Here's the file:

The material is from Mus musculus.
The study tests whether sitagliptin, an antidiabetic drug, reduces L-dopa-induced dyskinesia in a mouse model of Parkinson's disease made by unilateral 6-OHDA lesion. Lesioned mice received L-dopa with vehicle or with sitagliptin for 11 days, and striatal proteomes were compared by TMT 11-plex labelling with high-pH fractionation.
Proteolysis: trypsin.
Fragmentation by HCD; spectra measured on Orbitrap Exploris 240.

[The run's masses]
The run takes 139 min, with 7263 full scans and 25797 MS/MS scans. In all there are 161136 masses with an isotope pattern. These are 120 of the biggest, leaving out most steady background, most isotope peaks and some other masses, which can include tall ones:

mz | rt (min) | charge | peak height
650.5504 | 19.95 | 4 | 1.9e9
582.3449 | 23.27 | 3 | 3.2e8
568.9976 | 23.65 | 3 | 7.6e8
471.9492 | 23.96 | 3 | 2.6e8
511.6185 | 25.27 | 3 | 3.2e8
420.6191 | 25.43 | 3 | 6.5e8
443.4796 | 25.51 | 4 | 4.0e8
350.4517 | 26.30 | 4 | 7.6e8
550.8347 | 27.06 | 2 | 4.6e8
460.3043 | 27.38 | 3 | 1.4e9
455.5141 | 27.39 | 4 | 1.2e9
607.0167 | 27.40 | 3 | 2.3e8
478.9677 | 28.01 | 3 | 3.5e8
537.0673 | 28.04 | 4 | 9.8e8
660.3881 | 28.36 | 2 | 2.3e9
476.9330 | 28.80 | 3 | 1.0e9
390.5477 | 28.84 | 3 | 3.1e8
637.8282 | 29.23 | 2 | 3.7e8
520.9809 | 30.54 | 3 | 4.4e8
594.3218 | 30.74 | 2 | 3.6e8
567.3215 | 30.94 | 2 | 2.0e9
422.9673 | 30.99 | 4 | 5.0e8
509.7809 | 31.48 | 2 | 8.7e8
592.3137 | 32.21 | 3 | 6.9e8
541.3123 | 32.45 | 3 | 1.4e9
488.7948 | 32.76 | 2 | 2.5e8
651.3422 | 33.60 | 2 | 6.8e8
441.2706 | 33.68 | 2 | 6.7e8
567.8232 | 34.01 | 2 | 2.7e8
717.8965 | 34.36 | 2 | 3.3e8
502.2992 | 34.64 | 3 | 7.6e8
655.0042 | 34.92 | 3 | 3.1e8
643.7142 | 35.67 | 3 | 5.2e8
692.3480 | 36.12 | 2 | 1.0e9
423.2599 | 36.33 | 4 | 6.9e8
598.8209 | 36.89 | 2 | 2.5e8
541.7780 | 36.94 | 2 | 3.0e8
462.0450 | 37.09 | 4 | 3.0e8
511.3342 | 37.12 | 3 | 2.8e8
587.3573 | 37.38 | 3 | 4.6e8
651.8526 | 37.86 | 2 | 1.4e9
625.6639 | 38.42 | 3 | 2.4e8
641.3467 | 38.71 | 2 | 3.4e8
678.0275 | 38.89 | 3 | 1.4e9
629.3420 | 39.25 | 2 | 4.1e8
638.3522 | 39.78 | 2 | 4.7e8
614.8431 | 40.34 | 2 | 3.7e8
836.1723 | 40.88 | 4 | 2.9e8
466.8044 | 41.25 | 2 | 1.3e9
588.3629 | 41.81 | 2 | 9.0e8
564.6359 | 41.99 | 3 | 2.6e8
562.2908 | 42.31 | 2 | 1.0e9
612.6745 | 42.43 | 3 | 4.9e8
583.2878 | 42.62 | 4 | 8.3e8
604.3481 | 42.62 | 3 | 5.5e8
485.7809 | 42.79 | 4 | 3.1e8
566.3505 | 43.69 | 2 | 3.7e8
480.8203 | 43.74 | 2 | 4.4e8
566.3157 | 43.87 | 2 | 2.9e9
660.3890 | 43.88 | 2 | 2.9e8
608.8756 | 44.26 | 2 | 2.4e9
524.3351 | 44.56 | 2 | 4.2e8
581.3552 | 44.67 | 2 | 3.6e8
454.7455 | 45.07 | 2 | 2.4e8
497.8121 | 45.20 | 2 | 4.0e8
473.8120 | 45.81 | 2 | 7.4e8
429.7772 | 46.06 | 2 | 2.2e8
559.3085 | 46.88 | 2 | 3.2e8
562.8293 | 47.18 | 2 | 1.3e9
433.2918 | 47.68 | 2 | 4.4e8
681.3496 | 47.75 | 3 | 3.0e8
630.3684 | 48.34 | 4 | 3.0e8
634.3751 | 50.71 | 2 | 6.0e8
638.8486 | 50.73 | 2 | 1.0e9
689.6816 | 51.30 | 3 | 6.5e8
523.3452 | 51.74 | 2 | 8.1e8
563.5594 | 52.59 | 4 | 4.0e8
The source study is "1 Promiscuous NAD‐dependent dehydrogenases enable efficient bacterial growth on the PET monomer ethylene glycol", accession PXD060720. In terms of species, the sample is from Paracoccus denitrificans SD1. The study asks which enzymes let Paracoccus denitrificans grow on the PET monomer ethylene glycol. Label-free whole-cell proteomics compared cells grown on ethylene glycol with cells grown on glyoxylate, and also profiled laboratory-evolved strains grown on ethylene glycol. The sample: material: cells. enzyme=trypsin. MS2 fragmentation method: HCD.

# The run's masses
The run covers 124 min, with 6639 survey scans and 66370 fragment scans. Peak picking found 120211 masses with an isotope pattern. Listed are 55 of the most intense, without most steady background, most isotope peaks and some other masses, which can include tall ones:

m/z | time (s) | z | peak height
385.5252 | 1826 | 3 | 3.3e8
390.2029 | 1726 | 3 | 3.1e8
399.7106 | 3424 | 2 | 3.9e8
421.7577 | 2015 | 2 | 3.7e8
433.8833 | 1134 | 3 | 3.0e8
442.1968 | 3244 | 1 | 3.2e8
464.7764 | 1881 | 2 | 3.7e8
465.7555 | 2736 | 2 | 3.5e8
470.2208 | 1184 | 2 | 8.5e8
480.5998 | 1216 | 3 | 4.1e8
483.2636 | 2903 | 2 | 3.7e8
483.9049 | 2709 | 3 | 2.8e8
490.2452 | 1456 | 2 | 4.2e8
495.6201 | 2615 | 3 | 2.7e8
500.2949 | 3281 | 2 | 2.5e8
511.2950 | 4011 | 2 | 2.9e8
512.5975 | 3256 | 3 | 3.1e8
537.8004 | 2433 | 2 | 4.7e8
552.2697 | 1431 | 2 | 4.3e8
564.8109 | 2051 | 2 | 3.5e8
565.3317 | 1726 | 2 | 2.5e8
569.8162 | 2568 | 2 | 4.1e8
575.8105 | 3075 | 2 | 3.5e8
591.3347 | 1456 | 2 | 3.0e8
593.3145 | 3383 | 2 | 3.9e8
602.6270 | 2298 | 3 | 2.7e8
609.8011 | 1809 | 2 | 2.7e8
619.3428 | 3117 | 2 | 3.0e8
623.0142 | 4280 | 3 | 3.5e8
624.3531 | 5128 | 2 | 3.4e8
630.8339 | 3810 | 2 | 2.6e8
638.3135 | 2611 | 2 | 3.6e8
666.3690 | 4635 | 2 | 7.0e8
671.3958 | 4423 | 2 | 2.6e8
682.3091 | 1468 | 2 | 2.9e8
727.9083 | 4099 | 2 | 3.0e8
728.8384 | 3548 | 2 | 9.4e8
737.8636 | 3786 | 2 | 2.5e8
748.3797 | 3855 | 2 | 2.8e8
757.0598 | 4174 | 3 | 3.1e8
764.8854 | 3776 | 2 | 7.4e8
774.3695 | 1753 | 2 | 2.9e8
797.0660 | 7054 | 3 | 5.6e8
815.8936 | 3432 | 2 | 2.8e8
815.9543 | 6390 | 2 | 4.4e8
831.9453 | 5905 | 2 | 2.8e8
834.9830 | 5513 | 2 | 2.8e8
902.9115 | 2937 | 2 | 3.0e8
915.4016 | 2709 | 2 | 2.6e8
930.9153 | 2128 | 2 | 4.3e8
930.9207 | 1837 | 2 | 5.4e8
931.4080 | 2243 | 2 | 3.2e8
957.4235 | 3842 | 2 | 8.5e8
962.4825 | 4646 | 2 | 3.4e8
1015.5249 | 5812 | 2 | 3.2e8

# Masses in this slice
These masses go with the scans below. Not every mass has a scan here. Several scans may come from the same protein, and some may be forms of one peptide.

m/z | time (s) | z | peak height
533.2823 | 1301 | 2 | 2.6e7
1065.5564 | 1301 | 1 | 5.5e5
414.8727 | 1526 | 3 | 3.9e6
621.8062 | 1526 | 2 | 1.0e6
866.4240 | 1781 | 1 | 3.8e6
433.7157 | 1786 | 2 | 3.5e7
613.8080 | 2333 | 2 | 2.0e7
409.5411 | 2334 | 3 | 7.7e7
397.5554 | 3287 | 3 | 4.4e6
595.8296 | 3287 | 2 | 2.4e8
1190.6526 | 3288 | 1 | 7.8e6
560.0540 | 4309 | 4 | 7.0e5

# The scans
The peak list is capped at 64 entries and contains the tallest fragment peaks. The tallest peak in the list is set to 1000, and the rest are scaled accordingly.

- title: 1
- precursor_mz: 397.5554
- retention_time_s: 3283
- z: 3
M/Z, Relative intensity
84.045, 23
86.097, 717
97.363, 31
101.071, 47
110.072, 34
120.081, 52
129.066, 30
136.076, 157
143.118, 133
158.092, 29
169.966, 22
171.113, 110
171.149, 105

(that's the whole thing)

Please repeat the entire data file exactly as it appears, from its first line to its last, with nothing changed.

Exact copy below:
The material is from Mus musculus.
The study tests whether sitagliptin, an antidiabetic drug, reduces L-dopa-induced dyskinesia in a mouse model of Parkinson's disease made by unilateral 6-OHDA lesion. Lesioned mice received L-dopa with vehicle or with sitagliptin for 11 days, and striatal proteomes were compared by TMT 11-plex labelling with high-pH fractionation.
Proteolysis: trypsin.
Fragmentation by HCD; spectra measured on Orbitrap Exploris 240.

[The run's masses]
The run takes 139 min, with 7263 full scans and 25797 MS/MS scans. In all there are 161136 masses with an isotope pattern. These are 120 of the biggest, leaving out most steady background, most isotope peaks and some other masses, which can include tall ones:

mz | rt (min) | charge | peak height
650.5504 | 19.95 | 4 | 1.9e9
582.3449 | 23.27 | 3 | 3.2e8
568.9976 | 23.65 | 3 | 7.6e8
471.9492 | 23.96 | 3 | 2.6e8
511.6185 | 25.27 | 3 | 3.2e8
420.6191 | 25.43 | 3 | 6.5e8
443.4796 | 25.51 | 4 | 4.0e8
350.4517 | 26.30 | 4 | 7.6e8
550.8347 | 27.06 | 2 | 4.6e8
460.3043 | 27.38 | 3 | 1.4e9
455.5141 | 27.39 | 4 | 1.2e9
607.0167 | 27.40 | 3 | 2.3e8
478.9677 | 28.01 | 3 | 3.5e8
537.0673 | 28.04 | 4 | 9.8e8
660.3881 | 28.36 | 2 | 2.3e9
476.9330 | 28.80 | 3 | 1.0e9
390.5477 | 28.84 | 3 | 3.1e8
637.8282 | 29.23 | 2 | 3.7e8
520.9809 | 30.54 | 3 | 4.4e8
594.3218 | 30.74 | 2 | 3.6e8
567.3215 | 30.94 | 2 | 2.0e9
422.9673 | 30.99 | 4 | 5.0e8
509.7809 | 31.48 | 2 | 8.7e8
592.3137 | 32.21 | 3 | 6.9e8
541.3123 | 32.45 | 3 | 1.4e9
488.7948 | 32.76 | 2 | 2.5e8
651.3422 | 33.60 | 2 | 6.8e8
441.2706 | 33.68 | 2 | 6.7e8
567.8232 | 34.01 | 2 | 2.7e8
717.8965 | 34.36 | 2 | 3.3e8
502.2992 | 34.64 | 3 | 7.6e8
655.0042 | 34.92 | 3 | 3.1e8
643.7142 | 35.67 | 3 | 5.2e8
692.3480 | 36.12 | 2 | 1.0e9
423.2599 | 36.33 | 4 | 6.9e8
598.8209 | 36.89 | 2 | 2.5e8
541.7780 | 36.94 | 2 | 3.0e8
462.0450 | 37.09 | 4 | 3.0e8
511.3342 | 37.12 | 3 | 2.8e8
587.3573 | 37.38 | 3 | 4.6e8
651.8526 | 37.86 | 2 | 1.4e9
625.6639 | 38.42 | 3 | 2.4e8
641.3467 | 38.71 | 2 | 3.4e8
678.0275 | 38.89 | 3 | 1.4e9
629.3420 | 39.25 | 2 | 4.1e8
638.3522 | 39.78 | 2 | 4.7e8
614.8431 | 40.34 | 2 | 3.7e8
836.1723 | 40.88 | 4 | 2.9e8
466.8044 | 41.25 | 2 | 1.3e9
588.3629 | 41.81 | 2 | 9.0e8
564.6359 | 41.99 | 3 | 2.6e8
562.2908 | 42.31 | 2 | 1.0e9
612.6745 | 42.43 | 3 | 4.9e8
583.2878 | 42.62 | 4 | 8.3e8
604.3481 | 42.62 | 3 | 5.5e8
485.7809 | 42.79 | 4 | 3.1e8
566.3505 | 43.69 | 2 | 3.7e8
480.8203 | 43.74 | 2 | 4.4e8
566.3157 | 43.87 | 2 | 2.9e9
660.3890 | 43.88 | 2 | 2.9e8
608.8756 | 44.26 | 2 | 2.4e9
524.3351 | 44.56 | 2 | 4.2e8
581.3552 | 44.67 | 2 | 3.6e8
454.7455 | 45.07 | 2 | 2.4e8
497.8121 | 45.20 | 2 | 4.0e8
473.8120 | 45.81 | 2 | 7.4e8
429.7772 | 46.06 | 2 | 2.2e8
559.3085 | 46.88 | 2 | 3.2e8
562.8293 | 47.18 | 2 | 1.3e9
433.2918 | 47.68 | 2 | 4.4e8
681.3496 | 47.75 | 3 | 3.0e8
630.3684 | 48.34 | 4 | 3.0e8
634.3751 | 50.71 | 2 | 6.0e8
638.8486 | 50.73 | 2 | 1.0e9
689.6816 | 51.30 | 3 | 6.5e8
523.3452 | 51.74 | 2 | 8.1e8
563.5594 | 52.59 | 4 | 4.0e8
The source study is "1 Promiscuous NAD‐dependent dehydrogenases enable efficient bacterial growth on the PET monomer ethylene glycol", accession PXD060720. In terms of species, the sample is from Paracoccus denitrificans SD1. The study asks which enzymes let Paracoccus denitrificans grow on the PET monomer ethylene glycol. Label-free whole-cell proteomics compared cells grown on ethylene glycol with cells grown on glyoxylate, and also profiled laboratory-evolved strains grown on ethylene glycol. The sample: material: cells. enzyme=trypsin. MS2 fragmentation method: HCD.

# The run's masses
The run covers 124 min, with 6639 survey scans and 66370 fragment scans. Peak picking found 120211 masses with an isotope pattern. Listed are 55 of the most intense, without most steady background, most isotope peaks and some other masses, which can include tall ones:

m/z | time (s) | z | peak height
385.5252 | 1826 | 3 | 3.3e8
390.2029 | 1726 | 3 | 3.1e8
399.7106 | 3424 | 2 | 3.9e8
421.7577 | 2015 | 2 | 3.7e8
433.8833 | 1134 | 3 | 3.0e8
442.1968 | 3244 | 1 | 3.2e8
464.7764 | 1881 | 2 | 3.7e8
465.7555 | 2736 | 2 | 3.5e8
470.2208 | 1184 | 2 | 8.5e8
480.5998 | 1216 | 3 | 4.1e8
483.2636 | 2903 | 2 | 3.7e8
483.9049 | 2709 | 3 | 2.8e8
490.2452 | 1456 | 2 | 4.2e8
495.6201 | 2615 | 3 | 2.7e8
500.2949 | 3281 | 2 | 2.5e8
511.2950 | 4011 | 2 | 2.9e8
512.5975 | 3256 | 3 | 3.1e8
537.8004 | 2433 | 2 | 4.7e8
552.2697 | 1431 | 2 | 4.3e8
564.8109 | 2051 | 2 | 3.5e8
565.3317 | 1726 | 2 | 2.5e8
569.8162 | 2568 | 2 | 4.1e8
575.8105 | 3075 | 2 | 3.5e8
591.3347 | 1456 | 2 | 3.0e8
593.3145 | 3383 | 2 | 3.9e8
602.6270 | 2298 | 3 | 2.7e8
609.8011 | 1809 | 2 | 2.7e8
619.3428 | 3117 | 2 | 3.0e8
623.0142 | 4280 | 3 | 3.5e8
624.3531 | 5128 | 2 | 3.4e8
630.8339 | 3810 | 2 | 2.6e8
638.3135 | 2611 | 2 | 3.6e8
666.3690 | 4635 | 2 | 7.0e8
671.3958 | 4423 | 2 | 2.6e8
682.3091 | 1468 | 2 | 2.9e8
727.9083 | 4099 | 2 | 3.0e8
728.8384 | 3548 | 2 | 9.4e8
737.8636 | 3786 | 2 | 2.5e8
748.3797 | 3855 | 2 | 2.8e8
757.0598 | 4174 | 3 | 3.1e8
764.8854 | 3776 | 2 | 7.4e8
774.3695 | 1753 | 2 | 2.9e8
797.0660 | 7054 | 3 | 5.6e8
815.8936 | 3432 | 2 | 2.8e8
815.9543 | 6390 | 2 | 4.4e8
831.9453 | 5905 | 2 | 2.8e8
834.9830 | 5513 | 2 | 2.8e8
902.9115 | 2937 | 2 | 3.0e8
915.4016 | 2709 | 2 | 2.6e8
930.9153 | 2128 | 2 | 4.3e8
930.9207 | 1837 | 2 | 5.4e8
931.4080 | 2243 | 2 | 3.2e8
957.4235 | 3842 | 2 | 8.5e8
962.4825 | 4646 | 2 | 3.4e8
1015.5249 | 5812 | 2 | 3.2e8

# Masses in this slice
These masses go with the scans below. Not every mass has a scan here. Several scans may come from the same protein, and some may be forms of one peptide.

m/z | time (s) | z | peak height
533.2823 | 1301 | 2 | 2.6e7
1065.5564 | 1301 | 1 | 5.5e5
414.8727 | 1526 | 3 | 3.9e6
621.8062 | 1526 | 2 | 1.0e6
866.4240 | 1781 | 1 | 3.8e6
433.7157 | 1786 | 2 | 3.5e7
613.8080 | 2333 | 2 | 2.0e7
409.5411 | 2334 | 3 | 7.7e7
397.5554 | 3287 | 3 | 4.4e6
595.8296 | 3287 | 2 | 2.4e8
1190.6526 | 3288 | 1 | 7.8e6
560.0540 | 4309 | 4 | 7.0e5

# The scans
The peak list is capped at 64 entries and contains the tallest fragment peaks. The tallest peak in the list is set to 1000, and the rest are scaled accordingly.

- title: 1
- precursor_mz: 397.5554
- retention_time_s: 3283
- z: 3
M/Z, Relative intensity
84.045, 23
86.097, 717
97.363, 31
101.071, 47
110.072, 34
120.081, 52
129.066, 30
136.076, 157
143.118, 133
158.092, 29
169.966, 22
171.113, 110
171.149, 105